The 12-year-old boy accused of firing a shotgun at classmates in his New Mexico middle school this week is in many ways an atypical school shooter, according to an ABC News examination of news stories about school shootings over the past year.
At 12, the boy is the youngest person accused of a school shooting in the past 13 months. But he is unusual in other ways, too.
Academics and law enforcement agencies have yet to complete official analyses of school shootings in 2013. ABC News has compiled a list of 21 shootings from January 2013 to January 2014 in which a gunman entered a campus armed or with the goal of committing murder.
These shootings took place on campuses across the country from elementary schools to universities.
In a majority of the cases studied, attacks took place outside, in the afternoon and with a handgun.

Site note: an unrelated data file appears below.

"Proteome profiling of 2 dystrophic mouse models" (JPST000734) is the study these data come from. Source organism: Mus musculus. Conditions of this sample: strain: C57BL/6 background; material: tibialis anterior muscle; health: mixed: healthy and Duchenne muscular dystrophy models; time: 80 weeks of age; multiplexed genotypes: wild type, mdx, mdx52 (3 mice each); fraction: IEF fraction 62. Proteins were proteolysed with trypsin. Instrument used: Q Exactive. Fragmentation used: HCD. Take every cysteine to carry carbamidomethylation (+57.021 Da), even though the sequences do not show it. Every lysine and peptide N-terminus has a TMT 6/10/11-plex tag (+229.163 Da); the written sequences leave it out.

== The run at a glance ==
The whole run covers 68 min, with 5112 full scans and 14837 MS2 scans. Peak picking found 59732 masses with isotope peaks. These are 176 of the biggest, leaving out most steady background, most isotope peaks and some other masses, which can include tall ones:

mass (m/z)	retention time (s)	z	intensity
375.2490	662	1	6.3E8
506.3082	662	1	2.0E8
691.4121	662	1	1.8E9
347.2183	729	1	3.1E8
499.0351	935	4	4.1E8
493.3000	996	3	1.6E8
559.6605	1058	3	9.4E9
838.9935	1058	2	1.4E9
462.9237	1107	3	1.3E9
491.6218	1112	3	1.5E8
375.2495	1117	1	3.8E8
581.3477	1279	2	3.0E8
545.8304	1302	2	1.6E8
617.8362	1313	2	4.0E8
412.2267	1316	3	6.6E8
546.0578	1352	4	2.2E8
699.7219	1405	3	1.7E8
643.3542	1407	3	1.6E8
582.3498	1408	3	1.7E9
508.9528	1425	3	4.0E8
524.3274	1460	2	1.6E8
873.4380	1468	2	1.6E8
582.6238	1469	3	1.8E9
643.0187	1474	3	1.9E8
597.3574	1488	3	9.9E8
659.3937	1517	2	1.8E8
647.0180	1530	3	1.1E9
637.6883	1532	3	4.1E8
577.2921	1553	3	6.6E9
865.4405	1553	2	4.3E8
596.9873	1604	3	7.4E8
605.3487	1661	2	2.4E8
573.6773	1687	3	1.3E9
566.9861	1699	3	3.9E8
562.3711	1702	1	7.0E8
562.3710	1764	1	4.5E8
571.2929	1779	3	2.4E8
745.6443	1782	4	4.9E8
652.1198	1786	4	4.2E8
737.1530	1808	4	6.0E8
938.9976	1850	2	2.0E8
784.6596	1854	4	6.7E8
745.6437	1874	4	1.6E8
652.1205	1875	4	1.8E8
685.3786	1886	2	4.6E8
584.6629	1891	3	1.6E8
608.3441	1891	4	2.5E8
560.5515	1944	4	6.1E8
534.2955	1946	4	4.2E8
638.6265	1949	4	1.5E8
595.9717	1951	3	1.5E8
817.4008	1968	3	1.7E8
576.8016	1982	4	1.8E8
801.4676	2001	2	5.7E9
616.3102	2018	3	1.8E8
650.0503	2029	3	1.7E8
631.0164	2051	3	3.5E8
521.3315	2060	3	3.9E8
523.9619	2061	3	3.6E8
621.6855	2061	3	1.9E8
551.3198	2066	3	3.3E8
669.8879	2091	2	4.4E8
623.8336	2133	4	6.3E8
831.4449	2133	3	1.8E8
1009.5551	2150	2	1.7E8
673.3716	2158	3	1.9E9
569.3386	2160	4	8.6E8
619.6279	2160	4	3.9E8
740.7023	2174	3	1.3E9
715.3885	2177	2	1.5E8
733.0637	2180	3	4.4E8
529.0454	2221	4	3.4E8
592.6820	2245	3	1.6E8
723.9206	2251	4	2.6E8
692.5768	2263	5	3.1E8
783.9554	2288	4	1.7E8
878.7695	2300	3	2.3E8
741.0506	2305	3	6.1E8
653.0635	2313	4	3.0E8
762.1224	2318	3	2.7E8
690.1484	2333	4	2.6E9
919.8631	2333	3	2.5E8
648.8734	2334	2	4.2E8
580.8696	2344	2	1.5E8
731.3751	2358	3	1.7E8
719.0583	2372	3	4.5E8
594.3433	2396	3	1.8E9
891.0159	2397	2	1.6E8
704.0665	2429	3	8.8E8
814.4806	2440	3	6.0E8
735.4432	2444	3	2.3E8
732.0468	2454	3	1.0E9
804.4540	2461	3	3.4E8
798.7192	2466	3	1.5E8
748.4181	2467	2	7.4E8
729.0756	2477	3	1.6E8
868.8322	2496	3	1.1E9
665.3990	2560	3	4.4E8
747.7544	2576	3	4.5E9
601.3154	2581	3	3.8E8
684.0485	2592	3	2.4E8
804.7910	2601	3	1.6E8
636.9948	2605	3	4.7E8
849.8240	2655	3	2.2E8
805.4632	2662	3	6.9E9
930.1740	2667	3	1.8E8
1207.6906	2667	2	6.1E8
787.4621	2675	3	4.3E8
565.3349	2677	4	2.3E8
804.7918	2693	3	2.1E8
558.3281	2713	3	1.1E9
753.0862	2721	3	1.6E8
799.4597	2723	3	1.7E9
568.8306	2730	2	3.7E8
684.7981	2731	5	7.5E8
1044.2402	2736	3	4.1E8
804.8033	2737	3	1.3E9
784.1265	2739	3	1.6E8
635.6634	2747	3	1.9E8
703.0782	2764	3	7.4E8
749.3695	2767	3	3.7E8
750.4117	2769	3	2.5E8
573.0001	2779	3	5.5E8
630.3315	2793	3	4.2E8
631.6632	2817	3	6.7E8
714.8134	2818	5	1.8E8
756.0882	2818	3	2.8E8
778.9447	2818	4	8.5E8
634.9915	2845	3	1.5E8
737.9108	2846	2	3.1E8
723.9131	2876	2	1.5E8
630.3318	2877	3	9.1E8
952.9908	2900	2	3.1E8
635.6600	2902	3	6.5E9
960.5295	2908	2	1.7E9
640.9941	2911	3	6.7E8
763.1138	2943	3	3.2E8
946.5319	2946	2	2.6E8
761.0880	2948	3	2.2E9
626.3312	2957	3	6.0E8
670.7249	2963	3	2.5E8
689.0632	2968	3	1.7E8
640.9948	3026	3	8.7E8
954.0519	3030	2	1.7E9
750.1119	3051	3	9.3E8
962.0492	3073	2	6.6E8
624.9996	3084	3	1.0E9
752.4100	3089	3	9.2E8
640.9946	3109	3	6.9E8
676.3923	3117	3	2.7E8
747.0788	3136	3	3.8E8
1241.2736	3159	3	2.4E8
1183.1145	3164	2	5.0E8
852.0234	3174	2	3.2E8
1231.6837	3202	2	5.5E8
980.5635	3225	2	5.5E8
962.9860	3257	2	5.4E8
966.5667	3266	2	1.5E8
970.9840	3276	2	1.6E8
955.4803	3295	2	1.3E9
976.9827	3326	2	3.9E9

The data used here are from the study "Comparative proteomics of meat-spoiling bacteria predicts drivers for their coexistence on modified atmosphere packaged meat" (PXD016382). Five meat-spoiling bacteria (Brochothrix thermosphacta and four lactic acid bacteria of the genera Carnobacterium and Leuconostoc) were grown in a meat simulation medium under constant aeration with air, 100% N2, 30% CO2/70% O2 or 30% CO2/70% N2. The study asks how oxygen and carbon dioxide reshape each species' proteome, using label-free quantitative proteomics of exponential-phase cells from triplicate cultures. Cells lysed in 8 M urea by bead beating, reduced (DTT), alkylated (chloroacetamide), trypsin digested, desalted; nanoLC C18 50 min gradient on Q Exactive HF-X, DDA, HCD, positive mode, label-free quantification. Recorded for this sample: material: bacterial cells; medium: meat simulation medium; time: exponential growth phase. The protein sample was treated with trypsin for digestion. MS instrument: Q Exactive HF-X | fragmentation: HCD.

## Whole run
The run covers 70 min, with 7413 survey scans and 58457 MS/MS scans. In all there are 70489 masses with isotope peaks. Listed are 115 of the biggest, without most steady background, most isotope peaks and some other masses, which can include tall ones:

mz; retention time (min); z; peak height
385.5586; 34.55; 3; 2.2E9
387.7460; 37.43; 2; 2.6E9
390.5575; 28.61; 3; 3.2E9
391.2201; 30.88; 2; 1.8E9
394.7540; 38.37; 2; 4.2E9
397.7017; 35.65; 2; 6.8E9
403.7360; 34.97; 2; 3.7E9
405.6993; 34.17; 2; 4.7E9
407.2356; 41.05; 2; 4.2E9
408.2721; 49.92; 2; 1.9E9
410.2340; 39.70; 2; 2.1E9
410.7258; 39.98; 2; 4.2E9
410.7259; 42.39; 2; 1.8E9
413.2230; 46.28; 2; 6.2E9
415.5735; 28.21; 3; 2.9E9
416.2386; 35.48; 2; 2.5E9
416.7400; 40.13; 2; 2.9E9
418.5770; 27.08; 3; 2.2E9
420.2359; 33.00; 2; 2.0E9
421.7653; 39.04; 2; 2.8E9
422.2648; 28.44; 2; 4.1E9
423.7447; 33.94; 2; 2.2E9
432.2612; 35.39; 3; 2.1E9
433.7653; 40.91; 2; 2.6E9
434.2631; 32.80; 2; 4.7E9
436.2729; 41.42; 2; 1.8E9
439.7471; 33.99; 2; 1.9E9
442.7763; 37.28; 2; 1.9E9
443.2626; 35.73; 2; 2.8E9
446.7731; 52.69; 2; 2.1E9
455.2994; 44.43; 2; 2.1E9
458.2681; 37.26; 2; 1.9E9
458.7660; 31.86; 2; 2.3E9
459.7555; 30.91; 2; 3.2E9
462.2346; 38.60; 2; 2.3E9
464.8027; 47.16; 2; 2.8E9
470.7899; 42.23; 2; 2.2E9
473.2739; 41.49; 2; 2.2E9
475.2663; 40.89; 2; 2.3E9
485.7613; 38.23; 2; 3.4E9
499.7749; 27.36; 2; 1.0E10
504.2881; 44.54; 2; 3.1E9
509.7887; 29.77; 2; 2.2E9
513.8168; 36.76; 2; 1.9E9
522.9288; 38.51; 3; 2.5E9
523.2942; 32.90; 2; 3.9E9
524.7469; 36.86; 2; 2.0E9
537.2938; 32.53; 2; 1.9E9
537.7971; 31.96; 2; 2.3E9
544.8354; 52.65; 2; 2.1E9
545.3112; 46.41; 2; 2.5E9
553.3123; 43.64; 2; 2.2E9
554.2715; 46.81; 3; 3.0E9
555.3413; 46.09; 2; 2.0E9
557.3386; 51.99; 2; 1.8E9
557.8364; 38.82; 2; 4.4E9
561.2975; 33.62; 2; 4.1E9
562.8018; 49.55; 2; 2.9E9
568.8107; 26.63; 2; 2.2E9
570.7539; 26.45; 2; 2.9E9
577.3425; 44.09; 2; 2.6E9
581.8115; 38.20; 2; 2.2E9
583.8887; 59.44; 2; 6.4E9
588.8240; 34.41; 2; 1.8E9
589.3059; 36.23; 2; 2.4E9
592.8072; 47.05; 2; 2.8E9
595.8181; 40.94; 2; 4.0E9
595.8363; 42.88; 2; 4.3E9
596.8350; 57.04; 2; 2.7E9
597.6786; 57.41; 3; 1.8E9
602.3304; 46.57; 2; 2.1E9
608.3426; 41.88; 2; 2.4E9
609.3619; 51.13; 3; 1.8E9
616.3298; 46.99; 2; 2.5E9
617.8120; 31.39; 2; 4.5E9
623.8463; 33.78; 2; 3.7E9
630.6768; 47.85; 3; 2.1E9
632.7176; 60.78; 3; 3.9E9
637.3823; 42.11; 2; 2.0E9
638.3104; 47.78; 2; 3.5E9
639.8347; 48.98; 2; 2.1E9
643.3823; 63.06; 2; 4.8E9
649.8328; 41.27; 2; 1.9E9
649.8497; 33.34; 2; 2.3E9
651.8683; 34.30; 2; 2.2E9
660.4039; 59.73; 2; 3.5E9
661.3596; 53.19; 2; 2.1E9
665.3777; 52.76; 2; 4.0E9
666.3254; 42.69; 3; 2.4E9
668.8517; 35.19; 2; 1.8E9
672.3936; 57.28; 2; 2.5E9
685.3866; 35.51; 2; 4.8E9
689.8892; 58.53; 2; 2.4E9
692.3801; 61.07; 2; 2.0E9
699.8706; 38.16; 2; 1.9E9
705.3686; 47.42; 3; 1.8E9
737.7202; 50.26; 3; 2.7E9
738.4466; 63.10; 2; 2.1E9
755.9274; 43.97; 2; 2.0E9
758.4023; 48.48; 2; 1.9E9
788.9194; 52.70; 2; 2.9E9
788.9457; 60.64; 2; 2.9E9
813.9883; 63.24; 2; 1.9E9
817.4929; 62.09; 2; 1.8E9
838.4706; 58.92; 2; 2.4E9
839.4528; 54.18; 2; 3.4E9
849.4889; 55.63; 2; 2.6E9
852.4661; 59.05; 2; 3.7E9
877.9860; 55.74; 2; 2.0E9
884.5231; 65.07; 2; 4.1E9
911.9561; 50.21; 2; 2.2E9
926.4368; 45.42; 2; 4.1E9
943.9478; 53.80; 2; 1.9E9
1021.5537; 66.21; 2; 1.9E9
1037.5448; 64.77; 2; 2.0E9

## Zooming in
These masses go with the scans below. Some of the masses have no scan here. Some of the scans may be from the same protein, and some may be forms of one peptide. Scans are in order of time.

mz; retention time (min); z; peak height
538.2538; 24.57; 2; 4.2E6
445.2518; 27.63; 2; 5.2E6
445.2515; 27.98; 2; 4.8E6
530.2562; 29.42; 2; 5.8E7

The accused 12-year-old who injured two students at his school in Roswell, N.M., used a shotgun and launched his attack inside the building just as the school day was starting.
In all 21 cases, the shooters were males.
Here's our breakdown, BY THE NUMBERS:
SEX OF SHOOTER:
FATE OF SHOOTER
ENROLLMENT IN SCHOOL
TIME OF DAY:
These figures track with the FBI's findings about mass shooting incidents in general, released this month. The government found 61 percent of all active shootings involve handguns, 15 percent shotguns, 18 percent rifles and 6 percent were unknown.
ABC News' Mary Godfrey contributed to this report.